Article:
Sex Advice

Sexual Aftercare Isn’t Just a BDSM Thing—Here’s Why Everyone Should Try It

Mary Grace Garis

Photo: Getty Images/eclipse_images

If you’ve ever experienced postcoital dysphoria (or felt the post-sex blues)—an hour, day, or even three days after an encounter—it might be because you’re not practicing appropriate aftercare. For the uninitiated, aftercare is a concept that originated in the BDSM community, and it generally refers to the things you do to make sure everyone is okay and taken care of after sex play. (BDSM, which can include bondage, sadism, and/or submission, sometimes involves paddles. When it does, participants might need a little TLC afterward.) But there’s a scientific reason to consider aftercare for all types of sexual encounters: It helps to prevent you from completely crashing after a feel-good chemical rush.

“During sex, chemicals like oxytocin, dopamine, and prolactin are released,” says sexologist Shamyra Howard, LCSW. Aftercare may help to regulate how your body responds as those chemicals dissipate. In this way, aftercare after sex can be helpful for maintaining a feeling of closeness in a relationship—because intimacy, vulnerability, and connection shouldn’t end with orgasm, says sexologist Chris Donaghue, PhD, an intimacy expert for the sexual wellness company Skyn.

“A healthy sexual model is pleasure-based and acknowledges that post-sex aftercare is a way to continue that pleasure and intimacy.” —sexologist Chris Donaghue, PhD

Essentially, how partners respond after sex can affect whether or not people feel safe and comfortable or rejected. “Our culture uses a performance model for sex: It’s treated as though there is a goal, one right way to achieve it, and anything else is a failure,” say Dr. Donaghue. “A healthy sexual model is pleasure-based and acknowledges that post-sex aftercare is a way to continue that pleasure and intimacy. Anything less is a severe and spontaneous disconnection from the sexual connection just achieved.”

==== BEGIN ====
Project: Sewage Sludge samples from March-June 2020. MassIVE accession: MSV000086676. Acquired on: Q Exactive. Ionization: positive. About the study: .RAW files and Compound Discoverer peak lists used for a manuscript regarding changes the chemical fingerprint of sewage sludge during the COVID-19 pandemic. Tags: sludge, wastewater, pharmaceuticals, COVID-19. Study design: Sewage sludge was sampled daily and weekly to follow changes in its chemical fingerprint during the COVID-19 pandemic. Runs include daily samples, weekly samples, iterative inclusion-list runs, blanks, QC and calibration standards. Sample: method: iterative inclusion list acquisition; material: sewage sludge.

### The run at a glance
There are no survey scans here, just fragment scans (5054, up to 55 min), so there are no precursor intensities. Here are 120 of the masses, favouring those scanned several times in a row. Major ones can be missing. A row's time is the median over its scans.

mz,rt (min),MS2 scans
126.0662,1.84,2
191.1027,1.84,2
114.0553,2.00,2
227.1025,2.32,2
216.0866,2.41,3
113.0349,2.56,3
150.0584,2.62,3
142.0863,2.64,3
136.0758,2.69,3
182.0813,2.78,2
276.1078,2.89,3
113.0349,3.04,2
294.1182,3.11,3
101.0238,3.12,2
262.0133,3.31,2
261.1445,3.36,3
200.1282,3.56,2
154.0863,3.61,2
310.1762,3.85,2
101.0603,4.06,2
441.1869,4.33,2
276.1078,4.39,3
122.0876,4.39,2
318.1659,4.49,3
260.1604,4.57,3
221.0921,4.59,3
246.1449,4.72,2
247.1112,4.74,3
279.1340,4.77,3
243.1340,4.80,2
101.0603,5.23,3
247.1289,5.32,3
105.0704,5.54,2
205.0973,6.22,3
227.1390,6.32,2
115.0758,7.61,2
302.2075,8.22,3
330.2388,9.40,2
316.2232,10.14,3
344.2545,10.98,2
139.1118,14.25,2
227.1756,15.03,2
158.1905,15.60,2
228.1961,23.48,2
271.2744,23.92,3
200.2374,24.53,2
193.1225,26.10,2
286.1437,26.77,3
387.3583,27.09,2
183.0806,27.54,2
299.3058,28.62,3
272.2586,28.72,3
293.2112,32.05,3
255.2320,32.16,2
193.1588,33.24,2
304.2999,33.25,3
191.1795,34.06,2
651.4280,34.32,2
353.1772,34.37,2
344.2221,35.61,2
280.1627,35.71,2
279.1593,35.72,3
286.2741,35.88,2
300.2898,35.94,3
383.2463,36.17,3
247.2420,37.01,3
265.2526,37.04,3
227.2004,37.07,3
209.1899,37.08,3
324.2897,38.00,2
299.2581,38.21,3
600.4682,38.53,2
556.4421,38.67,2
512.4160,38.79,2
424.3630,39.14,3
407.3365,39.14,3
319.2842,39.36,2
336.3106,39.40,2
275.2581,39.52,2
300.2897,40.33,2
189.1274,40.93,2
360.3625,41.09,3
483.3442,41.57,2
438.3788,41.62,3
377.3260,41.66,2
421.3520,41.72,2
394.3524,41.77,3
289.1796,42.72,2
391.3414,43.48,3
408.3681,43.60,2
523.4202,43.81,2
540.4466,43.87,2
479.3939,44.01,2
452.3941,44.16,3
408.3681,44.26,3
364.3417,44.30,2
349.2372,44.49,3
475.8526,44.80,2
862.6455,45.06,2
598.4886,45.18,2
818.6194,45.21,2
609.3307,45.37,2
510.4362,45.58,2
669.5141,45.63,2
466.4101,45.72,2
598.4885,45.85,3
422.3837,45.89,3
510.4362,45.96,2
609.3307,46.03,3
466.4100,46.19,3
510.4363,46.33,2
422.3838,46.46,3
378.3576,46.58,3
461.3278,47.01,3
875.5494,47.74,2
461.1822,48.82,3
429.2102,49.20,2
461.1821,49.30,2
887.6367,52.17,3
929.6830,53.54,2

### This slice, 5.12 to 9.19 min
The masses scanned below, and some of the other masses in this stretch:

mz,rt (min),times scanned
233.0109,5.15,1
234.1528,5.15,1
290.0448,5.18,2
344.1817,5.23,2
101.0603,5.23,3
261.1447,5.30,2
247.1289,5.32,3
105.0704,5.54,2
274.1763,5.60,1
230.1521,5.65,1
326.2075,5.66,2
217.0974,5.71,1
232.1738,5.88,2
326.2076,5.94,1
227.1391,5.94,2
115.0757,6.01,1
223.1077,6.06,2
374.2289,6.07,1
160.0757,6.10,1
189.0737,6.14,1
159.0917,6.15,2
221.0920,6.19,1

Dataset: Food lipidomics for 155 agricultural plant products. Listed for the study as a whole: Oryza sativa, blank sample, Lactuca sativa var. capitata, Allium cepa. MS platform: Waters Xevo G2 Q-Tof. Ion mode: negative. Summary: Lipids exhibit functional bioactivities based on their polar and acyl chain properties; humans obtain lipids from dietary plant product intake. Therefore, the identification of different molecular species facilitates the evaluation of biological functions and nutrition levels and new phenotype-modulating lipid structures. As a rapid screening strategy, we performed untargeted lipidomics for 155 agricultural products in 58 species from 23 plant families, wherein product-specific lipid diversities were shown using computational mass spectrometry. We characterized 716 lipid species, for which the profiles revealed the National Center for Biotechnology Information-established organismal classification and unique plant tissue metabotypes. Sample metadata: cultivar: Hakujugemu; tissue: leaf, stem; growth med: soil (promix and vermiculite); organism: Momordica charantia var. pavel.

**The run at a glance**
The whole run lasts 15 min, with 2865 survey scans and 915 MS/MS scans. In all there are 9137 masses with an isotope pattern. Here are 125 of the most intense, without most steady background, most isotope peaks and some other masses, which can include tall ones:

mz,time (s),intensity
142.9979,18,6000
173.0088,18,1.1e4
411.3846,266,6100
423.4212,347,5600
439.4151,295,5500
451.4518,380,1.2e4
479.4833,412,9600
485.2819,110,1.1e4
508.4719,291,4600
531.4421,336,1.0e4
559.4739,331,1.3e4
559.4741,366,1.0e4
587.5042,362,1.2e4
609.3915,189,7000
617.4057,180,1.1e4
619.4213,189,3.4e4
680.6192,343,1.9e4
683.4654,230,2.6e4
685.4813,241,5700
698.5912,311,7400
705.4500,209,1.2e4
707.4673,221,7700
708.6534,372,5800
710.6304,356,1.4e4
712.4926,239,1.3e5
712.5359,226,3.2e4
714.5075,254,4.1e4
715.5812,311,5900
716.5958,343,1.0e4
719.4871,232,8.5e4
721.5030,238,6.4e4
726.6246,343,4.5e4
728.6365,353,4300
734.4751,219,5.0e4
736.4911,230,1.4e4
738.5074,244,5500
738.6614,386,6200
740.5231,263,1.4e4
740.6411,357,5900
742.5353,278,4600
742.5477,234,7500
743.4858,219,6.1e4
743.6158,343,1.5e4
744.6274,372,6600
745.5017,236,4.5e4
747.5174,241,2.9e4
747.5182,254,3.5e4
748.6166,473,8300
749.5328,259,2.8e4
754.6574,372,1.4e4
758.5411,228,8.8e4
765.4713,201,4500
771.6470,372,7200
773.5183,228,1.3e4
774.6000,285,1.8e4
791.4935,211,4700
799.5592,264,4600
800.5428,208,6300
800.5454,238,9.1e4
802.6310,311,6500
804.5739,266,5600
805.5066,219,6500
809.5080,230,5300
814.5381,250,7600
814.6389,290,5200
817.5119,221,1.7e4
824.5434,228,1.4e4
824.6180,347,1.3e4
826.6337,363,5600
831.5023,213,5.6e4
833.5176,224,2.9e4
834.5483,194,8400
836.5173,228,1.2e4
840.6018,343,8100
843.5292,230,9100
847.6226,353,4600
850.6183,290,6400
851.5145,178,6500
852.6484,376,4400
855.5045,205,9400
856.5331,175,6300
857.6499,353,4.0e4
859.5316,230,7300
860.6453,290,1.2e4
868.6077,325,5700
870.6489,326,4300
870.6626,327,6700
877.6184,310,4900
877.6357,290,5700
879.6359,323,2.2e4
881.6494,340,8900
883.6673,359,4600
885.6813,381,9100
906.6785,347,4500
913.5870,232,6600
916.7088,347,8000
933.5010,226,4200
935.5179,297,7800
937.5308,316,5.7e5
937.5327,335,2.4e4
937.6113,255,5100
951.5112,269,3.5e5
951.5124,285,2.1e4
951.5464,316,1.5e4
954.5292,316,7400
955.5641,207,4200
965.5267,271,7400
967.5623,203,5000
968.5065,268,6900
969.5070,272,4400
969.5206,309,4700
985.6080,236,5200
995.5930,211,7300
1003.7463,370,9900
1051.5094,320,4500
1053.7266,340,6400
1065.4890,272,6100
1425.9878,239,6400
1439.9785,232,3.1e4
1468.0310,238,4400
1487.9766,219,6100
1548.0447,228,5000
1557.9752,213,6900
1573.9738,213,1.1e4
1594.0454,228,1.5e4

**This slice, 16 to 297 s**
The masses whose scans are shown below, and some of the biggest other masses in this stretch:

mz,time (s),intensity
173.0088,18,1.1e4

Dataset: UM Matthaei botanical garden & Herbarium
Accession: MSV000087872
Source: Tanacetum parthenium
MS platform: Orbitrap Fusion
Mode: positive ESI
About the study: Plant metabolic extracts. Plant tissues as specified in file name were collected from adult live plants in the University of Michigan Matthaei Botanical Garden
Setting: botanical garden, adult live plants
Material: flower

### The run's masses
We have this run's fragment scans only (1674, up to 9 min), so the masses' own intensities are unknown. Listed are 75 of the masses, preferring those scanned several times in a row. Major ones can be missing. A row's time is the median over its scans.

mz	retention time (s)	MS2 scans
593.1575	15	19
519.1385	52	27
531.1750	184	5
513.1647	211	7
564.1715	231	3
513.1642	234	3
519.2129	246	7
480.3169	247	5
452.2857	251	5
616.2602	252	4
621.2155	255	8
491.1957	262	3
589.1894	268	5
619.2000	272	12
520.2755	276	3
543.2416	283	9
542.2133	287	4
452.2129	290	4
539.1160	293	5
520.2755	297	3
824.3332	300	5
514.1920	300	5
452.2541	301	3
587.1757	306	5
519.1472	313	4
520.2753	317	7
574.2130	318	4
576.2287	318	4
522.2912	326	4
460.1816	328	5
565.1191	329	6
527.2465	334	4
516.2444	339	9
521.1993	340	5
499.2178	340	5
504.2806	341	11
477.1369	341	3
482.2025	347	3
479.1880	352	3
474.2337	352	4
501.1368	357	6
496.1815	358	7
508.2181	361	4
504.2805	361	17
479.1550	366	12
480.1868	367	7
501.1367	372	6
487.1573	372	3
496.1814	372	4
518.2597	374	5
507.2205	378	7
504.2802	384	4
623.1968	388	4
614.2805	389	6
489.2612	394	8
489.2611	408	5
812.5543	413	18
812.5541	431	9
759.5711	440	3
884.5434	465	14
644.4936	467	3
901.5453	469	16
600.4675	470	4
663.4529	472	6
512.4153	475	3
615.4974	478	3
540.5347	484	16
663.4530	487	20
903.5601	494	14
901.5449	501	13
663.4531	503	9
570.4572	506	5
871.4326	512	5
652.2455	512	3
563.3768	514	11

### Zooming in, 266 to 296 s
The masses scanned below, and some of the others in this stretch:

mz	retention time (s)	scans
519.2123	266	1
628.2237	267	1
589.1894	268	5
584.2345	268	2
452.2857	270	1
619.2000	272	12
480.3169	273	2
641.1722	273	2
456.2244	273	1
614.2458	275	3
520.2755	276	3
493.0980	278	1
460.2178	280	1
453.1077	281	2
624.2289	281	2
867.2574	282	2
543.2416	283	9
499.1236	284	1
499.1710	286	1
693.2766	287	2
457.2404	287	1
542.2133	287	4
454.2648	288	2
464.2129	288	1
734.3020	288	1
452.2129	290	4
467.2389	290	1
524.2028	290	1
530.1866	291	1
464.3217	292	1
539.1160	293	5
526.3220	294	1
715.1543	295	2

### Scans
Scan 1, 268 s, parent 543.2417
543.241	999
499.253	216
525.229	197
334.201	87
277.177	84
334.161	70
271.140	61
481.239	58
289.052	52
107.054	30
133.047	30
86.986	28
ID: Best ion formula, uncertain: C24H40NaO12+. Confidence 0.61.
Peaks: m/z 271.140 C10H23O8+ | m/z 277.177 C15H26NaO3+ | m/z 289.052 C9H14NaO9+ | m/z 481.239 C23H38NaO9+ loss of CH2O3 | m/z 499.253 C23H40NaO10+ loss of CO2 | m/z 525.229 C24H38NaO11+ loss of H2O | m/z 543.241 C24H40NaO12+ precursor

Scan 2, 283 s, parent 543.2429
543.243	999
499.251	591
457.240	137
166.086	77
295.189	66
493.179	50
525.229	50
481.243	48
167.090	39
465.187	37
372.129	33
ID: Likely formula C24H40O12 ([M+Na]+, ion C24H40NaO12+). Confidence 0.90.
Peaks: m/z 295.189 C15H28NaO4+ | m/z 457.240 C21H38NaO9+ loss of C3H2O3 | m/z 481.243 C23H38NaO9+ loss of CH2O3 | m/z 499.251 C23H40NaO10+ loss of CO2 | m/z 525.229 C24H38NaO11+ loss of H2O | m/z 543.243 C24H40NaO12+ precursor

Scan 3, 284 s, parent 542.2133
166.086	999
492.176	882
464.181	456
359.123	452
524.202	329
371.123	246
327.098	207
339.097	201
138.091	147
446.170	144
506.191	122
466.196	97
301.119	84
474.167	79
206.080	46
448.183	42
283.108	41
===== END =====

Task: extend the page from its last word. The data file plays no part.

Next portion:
How to practice aftercare after sex of any kind:

Before practicing any kind of aftercare, remember that consent is a paramount prerequisite. To attain consent, ask how your partner likes to be approached after sex. “Some people like a lot of closeness and snuggles, other people require lots of space and grounding, and some like both in no particular order,” says sexologist Caitlin V. Neal, MPH.

Other ideas for practicing aftercare after sex? Cuddling is a big one, as is pillow talk, getting a cup of tea, or ordering pizza—basically whatever makes you smile. “One of the best aftercare strategies I have heard of involved having warm towels next to the bed for a full-body wipe down and cookies baking in the oven that are delivered to your lover in bed,” says Neal. “For you, aftercare could mean a steamy scrub down in the shower, meditation, heaping praise upon each other, or reviewing the video footage. There’s no wrong way to practice aftercare, and there’s no upper limit to how much pleasure it can create.”

And the practice isn’t just for madly-in-love, long-term couples who live together. Everybody from casual partners just hooking up and those practicing solo sex to people in long-distance relationships can practice aftercare after sex. “Those who are unpartnered or who are in long-distance relationships can create space for aftercare by using weighted blankets after sexual intimacy or cuddling with clothing or other objects that belong to your partner,” Howard says.

What’s key to remember, though, is that what you do after sex can really change your relationship—and/or your relationship with pleasure—for the better.  “After care doesn’t need to be a mystery, or even a challenge,” Neal says. “With a little planning in advance, it can be as meaningful and pleasurable as intercourse itself.”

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